It would be wrong to claim that this map of price doubles as a map of mental austerity, although there is a very real dialogue between them. But this is not simply the case that there are “just” bad newspapers and fools who read them. My father thinks about what he reads before reacting to it, but what he reads is very narrowly crafted, although he refuses to see that.

This is about geographical and cultural isolation, people who go to the newsagents each day, to buy the cheapest paper and then process its contents. My father used to do exactly the same with the Daily Mirror when it was a leftwing Labour paper, before it was taken over by Robert Maxwell in 1984. Before then, I remember stories of social justice coming from him, via the same process, not intolerance, what Spinoza called “the sad passions”. I feel lucky to have been born in 1972 to experience that, rather than being born now, to experience what I describe here. I have younger cousins with very right wing views and children.

But the real bottom line, for me, is that I love my father, but I do not love the hate-filled poison he has to vomit back up each day, a substitute poison for the real social and psychic toxins in him, toxins that should have been attended to by the psychotherapy and love he never had in the distant past. These papers provide an easy way to redirect immediate but indefinable hurt onto others. Things so buried they cannot be named, and so are more easily dealt with by being spat out onto unknown, un-encountered others. The village my parents live in is almost entirely white.

I hate the architects of the Mail, the Express, and their like, with a passion that glows as brightly as the love for my family and friends. A complex lava flow of the heart gets me up in the morning. These people don’t just destroy the possibility of inter-community fraternity in Britain, they destroy internal family ties, break people apart, make them addicts, enslave their minds and poison them. They have done this to my family and therefore to me.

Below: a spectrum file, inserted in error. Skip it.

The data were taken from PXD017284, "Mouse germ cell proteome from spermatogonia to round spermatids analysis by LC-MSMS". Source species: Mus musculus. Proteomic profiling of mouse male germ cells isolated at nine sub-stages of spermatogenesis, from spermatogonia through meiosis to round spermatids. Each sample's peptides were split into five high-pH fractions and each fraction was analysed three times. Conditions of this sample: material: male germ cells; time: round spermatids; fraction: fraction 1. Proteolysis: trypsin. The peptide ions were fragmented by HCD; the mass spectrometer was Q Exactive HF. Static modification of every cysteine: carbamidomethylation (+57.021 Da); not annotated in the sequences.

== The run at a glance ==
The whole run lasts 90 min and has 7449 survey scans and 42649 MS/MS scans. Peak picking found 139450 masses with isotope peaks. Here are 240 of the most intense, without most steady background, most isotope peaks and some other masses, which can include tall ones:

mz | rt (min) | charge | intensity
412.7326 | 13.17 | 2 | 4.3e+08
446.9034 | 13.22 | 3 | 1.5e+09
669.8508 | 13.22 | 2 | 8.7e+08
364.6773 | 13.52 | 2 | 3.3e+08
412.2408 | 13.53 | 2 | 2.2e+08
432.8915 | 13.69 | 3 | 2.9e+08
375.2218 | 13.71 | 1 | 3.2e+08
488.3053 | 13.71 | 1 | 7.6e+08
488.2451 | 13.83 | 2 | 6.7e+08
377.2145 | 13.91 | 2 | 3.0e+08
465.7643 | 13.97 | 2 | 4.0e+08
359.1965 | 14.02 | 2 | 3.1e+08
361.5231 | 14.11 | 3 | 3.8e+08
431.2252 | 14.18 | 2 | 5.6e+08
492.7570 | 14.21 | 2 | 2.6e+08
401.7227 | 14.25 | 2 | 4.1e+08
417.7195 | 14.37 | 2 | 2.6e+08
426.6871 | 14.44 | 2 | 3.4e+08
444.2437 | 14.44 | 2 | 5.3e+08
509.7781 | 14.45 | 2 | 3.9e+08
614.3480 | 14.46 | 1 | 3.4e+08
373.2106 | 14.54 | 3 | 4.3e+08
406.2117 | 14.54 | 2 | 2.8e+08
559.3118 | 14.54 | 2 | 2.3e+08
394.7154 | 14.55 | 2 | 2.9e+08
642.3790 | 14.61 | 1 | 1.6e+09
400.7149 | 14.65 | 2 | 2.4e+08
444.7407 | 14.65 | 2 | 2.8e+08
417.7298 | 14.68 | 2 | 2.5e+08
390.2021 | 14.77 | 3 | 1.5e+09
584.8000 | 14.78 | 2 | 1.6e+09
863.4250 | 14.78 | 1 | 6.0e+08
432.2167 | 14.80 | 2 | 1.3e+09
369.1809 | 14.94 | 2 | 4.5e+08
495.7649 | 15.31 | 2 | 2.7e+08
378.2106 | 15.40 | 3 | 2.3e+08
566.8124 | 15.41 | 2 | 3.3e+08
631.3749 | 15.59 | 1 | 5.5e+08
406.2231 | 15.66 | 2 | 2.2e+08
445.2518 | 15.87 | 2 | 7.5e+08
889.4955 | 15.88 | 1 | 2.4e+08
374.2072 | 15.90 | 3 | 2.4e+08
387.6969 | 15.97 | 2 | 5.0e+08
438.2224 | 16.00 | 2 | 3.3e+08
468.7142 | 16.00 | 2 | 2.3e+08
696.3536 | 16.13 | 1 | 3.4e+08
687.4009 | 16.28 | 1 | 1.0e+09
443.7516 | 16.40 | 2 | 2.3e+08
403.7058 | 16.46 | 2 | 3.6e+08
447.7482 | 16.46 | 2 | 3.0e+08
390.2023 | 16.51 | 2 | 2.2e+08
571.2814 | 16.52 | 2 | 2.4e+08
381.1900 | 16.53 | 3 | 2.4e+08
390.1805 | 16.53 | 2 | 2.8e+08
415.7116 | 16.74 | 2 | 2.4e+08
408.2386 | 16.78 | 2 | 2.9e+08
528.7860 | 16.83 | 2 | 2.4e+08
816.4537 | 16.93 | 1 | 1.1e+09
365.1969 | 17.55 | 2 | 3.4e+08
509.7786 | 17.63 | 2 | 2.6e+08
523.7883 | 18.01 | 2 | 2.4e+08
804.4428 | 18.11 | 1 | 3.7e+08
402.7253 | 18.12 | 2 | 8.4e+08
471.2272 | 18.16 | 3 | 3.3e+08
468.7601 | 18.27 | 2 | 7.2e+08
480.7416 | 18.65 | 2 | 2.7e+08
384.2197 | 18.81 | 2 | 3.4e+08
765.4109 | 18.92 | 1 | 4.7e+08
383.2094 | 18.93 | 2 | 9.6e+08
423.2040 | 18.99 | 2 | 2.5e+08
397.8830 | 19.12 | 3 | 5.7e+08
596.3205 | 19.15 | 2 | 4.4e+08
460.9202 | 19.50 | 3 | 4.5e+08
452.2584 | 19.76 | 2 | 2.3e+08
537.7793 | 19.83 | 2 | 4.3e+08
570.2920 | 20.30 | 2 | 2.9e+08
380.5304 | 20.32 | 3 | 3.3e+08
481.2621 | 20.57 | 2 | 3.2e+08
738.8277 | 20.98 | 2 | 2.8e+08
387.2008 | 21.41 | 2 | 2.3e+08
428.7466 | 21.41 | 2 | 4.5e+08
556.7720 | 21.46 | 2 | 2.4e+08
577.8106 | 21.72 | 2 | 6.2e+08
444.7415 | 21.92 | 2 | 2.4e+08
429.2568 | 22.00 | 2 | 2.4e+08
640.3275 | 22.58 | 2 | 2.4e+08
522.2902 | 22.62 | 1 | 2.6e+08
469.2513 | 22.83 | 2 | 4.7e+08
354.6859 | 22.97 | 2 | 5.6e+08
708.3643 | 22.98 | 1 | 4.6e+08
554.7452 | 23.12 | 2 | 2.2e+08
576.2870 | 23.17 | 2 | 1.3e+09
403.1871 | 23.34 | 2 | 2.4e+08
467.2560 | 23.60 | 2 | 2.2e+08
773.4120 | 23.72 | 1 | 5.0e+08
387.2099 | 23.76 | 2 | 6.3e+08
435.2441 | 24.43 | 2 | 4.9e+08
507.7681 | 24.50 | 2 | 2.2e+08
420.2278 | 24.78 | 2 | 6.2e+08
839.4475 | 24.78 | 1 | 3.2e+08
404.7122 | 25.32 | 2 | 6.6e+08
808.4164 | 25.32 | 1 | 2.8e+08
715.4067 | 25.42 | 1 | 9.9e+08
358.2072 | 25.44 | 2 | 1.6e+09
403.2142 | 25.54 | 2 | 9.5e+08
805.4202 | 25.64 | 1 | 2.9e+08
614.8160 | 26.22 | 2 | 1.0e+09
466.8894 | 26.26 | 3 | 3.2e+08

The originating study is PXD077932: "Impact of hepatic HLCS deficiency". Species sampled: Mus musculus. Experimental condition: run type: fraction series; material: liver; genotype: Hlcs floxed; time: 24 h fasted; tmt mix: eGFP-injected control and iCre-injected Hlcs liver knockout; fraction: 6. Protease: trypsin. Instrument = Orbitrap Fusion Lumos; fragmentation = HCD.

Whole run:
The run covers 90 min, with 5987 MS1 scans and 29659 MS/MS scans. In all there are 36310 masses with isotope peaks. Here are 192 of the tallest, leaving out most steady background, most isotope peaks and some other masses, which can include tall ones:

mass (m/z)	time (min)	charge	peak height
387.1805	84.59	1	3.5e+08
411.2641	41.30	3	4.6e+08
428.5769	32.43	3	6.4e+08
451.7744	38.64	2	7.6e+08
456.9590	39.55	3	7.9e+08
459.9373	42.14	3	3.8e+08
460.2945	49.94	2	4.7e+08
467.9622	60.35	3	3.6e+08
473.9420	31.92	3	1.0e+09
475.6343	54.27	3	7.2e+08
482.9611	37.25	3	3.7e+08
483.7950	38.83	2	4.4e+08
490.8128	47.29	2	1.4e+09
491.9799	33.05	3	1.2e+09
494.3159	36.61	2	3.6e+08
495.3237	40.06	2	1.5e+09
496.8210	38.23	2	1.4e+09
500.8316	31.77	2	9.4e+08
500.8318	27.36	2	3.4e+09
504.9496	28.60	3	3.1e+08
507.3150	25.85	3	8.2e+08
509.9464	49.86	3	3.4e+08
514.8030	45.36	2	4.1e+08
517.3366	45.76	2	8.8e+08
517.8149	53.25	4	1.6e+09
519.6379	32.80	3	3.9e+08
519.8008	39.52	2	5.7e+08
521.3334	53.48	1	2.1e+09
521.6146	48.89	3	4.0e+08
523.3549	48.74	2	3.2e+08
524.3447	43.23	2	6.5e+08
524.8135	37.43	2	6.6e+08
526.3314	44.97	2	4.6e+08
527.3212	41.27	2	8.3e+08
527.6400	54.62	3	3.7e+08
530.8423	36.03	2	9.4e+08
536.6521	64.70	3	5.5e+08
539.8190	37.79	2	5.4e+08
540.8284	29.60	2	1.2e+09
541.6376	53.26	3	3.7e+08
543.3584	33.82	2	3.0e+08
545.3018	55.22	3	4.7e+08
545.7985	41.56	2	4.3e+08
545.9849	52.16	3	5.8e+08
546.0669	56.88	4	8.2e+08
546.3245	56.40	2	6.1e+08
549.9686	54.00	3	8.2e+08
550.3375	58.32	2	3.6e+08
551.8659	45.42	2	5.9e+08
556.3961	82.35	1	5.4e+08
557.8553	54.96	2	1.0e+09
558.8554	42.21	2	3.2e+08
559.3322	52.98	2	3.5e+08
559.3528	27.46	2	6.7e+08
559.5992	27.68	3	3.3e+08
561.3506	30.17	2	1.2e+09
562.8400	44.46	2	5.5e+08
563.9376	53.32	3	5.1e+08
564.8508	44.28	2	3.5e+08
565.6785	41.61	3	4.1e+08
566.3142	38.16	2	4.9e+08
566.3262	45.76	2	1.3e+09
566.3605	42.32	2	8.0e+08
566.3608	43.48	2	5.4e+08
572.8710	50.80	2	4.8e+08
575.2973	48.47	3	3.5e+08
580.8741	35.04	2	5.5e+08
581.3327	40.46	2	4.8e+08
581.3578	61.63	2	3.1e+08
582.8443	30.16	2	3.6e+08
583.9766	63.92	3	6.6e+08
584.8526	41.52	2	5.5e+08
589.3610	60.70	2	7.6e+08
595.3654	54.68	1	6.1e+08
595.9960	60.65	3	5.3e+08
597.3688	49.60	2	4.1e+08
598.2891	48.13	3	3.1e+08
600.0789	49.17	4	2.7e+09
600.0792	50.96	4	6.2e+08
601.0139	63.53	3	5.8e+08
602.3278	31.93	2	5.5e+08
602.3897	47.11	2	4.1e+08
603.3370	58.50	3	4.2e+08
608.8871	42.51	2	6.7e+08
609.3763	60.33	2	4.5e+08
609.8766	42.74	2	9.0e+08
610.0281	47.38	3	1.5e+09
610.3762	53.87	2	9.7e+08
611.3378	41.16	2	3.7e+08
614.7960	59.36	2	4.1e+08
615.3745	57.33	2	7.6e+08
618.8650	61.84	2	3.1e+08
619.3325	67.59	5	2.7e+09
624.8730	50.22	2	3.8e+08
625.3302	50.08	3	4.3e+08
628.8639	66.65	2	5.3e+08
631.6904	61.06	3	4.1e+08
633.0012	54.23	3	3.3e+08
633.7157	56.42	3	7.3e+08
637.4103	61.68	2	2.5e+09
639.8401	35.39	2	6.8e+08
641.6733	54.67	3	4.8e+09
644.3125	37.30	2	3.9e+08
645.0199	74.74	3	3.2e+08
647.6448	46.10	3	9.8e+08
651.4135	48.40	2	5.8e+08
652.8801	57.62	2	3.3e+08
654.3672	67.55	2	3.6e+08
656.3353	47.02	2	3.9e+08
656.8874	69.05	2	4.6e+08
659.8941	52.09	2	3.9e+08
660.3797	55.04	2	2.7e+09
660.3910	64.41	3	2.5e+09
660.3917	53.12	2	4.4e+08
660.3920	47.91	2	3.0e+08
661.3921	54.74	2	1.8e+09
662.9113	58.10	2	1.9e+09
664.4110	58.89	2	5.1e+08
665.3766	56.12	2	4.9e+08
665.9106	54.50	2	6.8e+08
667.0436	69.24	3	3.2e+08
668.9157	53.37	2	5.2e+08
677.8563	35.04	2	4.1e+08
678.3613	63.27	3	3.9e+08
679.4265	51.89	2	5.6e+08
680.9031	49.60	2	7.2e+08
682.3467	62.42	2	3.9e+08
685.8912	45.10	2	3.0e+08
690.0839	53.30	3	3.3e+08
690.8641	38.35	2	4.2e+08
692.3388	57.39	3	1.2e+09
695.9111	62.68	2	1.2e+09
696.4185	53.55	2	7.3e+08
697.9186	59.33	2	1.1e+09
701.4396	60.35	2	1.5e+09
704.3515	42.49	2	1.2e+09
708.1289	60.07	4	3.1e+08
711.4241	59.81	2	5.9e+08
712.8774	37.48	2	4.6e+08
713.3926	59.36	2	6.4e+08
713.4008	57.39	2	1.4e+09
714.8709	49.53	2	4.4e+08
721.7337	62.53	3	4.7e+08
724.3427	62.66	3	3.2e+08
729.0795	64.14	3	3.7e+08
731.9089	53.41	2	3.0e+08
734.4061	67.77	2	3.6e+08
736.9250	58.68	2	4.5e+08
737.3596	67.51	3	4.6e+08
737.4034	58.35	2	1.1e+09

In my bleaker moments, if the earth were to be hit by an asteroid tomorrow, the right wing tabloid journalists would get back up again, straighten their ties and continue. In this nightmare, they are the wolves silver bullets cannot halt, and we are the empty-eyed undead who will allow them to feed on us for a thousand years.

News of the Charlie Hebdo murders broke just as I was speaking to Savoy Books in Manchester. Their author David Britton was imprisoned twice in the 1980s for his critical freedom of expression, by another brutal religious fundamentalist, Sir James Anderton. Britton’s book Lord Horror also exaggerated and satirized his persecutors, the Thatcher establishment.

The wider point I want to make here is that brutal, religion-inspired attacks on satire are not the exclusive territory of Islamic fundamentalists, and we must resist all of them, but at the same time we must still see the tabloid right as a target in the battle for a better society. The Charlie Hebdo murders should not tempt us to alter course regarding this. When fundamentalist atrocities occur, it is important to see the complexities at play, at the same time as we refuse to surrender our rightly targeted outrage.